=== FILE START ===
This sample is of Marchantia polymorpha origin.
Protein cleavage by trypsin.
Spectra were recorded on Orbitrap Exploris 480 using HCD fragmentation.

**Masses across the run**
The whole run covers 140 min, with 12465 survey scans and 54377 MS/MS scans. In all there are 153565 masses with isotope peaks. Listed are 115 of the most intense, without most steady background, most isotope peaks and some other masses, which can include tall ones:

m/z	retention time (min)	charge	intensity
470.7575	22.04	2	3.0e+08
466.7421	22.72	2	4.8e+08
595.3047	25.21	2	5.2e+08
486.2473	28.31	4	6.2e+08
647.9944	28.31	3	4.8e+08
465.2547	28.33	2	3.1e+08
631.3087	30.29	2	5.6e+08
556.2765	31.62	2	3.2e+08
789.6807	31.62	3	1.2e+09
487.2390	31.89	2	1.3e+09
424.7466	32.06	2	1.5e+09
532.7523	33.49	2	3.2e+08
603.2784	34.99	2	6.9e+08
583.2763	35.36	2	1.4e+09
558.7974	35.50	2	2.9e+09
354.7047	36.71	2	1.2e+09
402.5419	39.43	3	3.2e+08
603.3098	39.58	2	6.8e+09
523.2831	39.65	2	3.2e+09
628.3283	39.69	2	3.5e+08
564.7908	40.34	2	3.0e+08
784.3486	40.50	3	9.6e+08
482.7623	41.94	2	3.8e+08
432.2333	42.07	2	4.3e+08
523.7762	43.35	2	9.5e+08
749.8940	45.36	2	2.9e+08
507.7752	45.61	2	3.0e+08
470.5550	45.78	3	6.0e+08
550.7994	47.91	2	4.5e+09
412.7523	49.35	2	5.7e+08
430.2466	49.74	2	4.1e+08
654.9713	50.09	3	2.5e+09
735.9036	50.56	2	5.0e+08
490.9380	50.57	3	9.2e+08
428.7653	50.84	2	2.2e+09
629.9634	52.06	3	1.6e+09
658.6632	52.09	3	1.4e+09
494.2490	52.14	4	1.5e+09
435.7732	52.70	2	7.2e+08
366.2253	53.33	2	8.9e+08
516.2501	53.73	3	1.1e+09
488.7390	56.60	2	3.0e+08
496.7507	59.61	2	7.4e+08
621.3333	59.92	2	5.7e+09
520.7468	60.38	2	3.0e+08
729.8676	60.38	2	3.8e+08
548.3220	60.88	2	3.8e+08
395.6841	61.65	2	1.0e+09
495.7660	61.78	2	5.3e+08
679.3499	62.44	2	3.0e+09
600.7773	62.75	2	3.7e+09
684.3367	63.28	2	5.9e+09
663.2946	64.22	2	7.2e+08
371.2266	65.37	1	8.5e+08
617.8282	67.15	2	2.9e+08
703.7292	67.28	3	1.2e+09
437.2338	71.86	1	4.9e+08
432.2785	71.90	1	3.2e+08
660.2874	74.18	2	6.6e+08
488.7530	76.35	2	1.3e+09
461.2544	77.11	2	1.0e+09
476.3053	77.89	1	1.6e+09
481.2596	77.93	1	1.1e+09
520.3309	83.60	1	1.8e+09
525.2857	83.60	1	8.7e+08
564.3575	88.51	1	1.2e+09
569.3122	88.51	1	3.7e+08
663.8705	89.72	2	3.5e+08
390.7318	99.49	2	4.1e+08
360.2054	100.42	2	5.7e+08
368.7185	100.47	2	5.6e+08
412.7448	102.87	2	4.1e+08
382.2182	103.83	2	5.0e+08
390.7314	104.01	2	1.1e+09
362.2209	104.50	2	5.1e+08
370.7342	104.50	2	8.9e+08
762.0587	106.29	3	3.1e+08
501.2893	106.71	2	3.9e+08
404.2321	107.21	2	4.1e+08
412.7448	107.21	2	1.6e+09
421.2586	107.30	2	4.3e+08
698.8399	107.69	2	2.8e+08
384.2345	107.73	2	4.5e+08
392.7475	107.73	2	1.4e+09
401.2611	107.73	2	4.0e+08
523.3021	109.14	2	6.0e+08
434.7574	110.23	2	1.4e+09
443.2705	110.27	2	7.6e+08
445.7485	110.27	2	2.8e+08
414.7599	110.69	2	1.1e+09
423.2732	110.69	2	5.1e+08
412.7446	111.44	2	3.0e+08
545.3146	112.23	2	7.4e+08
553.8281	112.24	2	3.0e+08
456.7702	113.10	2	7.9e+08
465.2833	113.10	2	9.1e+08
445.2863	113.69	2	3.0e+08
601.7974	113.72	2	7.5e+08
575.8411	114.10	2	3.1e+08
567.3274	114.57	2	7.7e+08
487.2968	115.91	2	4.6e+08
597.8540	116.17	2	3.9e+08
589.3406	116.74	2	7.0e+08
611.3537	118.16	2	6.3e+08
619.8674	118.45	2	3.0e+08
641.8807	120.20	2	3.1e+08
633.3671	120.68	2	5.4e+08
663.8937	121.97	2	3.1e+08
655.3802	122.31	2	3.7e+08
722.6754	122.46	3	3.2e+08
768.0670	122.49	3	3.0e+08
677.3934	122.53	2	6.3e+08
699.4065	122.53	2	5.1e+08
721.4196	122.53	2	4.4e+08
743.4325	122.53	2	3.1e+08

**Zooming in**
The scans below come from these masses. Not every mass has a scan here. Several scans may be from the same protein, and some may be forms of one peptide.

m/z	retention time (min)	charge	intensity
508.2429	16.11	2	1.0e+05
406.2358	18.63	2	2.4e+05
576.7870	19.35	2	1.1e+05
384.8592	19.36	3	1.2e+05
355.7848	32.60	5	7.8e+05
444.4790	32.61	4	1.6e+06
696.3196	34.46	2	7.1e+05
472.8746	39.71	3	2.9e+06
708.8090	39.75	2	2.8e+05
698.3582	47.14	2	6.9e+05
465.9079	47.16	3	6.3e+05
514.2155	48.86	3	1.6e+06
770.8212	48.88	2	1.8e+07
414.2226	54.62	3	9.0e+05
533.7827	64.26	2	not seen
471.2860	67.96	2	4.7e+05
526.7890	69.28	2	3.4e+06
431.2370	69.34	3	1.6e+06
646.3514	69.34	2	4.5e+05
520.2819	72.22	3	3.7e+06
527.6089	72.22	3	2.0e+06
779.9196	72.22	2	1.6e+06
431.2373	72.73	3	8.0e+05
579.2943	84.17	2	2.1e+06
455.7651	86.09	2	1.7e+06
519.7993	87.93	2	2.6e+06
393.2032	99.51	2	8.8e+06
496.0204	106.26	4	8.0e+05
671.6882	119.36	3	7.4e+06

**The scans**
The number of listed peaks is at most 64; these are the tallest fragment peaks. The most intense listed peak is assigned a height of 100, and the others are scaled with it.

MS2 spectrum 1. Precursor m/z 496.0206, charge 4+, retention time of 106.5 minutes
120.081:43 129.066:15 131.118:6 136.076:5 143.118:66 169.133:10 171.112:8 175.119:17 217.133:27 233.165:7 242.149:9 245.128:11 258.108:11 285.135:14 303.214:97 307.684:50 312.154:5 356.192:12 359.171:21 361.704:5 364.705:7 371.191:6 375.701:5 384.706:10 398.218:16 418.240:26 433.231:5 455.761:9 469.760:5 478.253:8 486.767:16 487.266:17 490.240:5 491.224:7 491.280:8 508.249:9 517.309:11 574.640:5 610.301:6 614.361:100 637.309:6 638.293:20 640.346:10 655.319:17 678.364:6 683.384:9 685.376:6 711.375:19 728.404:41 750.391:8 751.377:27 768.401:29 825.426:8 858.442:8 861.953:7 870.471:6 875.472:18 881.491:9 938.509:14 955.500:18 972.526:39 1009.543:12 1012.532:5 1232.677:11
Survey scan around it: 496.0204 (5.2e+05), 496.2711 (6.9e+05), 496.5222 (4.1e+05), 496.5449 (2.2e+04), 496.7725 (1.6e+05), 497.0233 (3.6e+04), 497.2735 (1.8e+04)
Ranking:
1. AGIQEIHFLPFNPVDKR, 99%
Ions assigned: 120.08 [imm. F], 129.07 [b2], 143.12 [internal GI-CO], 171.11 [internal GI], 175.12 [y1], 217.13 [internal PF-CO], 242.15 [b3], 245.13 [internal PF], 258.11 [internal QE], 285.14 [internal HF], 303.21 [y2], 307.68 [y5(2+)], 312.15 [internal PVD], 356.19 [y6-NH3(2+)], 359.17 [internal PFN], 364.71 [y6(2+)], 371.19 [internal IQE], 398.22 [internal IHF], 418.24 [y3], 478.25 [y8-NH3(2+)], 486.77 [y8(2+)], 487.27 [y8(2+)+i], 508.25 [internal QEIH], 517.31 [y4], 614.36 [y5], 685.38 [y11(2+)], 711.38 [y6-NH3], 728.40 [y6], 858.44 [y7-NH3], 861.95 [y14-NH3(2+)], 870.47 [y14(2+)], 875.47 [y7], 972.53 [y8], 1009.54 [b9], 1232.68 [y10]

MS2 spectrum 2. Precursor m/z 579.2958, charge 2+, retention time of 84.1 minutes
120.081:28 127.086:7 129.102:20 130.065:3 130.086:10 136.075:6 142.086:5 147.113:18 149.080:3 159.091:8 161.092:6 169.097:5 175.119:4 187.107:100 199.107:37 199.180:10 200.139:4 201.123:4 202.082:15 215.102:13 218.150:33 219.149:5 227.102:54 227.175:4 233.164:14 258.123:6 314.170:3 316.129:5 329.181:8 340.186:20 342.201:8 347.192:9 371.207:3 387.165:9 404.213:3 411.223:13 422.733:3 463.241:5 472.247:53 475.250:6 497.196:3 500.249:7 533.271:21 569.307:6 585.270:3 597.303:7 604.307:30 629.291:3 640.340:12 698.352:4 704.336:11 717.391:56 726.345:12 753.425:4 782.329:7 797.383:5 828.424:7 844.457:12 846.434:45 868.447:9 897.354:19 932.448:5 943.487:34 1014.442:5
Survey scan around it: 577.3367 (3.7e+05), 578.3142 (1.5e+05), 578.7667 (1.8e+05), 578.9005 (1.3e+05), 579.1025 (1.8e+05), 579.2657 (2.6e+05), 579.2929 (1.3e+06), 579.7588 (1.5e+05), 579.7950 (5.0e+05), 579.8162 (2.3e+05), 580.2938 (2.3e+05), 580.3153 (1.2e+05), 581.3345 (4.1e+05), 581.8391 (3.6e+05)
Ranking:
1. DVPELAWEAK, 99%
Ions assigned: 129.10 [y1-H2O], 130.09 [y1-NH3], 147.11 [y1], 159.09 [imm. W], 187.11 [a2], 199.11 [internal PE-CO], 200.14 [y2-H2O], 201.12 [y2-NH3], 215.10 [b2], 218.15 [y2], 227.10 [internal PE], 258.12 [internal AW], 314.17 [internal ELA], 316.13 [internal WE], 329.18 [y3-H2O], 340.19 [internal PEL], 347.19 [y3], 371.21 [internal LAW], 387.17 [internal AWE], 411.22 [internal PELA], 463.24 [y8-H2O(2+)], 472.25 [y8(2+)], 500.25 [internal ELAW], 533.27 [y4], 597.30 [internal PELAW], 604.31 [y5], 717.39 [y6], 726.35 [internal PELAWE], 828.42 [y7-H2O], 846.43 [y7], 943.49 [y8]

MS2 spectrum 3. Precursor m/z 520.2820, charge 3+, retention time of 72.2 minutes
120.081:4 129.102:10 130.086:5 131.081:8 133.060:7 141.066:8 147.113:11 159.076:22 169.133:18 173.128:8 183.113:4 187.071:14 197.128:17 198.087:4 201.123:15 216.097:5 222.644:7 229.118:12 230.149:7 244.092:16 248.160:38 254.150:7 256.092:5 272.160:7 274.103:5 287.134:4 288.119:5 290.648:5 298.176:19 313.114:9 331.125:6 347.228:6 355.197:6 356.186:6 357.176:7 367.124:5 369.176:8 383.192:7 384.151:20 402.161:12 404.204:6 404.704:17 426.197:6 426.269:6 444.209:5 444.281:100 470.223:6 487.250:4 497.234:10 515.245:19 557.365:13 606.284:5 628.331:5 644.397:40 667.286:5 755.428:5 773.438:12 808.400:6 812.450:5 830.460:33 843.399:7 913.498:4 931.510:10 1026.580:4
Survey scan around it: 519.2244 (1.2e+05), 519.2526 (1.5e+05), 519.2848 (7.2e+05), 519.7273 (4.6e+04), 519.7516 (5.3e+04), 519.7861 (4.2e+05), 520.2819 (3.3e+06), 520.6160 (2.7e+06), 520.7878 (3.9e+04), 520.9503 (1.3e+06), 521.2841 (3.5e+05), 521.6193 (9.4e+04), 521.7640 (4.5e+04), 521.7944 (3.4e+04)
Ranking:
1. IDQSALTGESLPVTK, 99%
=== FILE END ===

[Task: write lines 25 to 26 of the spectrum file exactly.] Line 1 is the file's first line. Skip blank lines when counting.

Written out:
523.2831	39.65	2	3.2e+09
628.3283	39.69	2	3.5e+08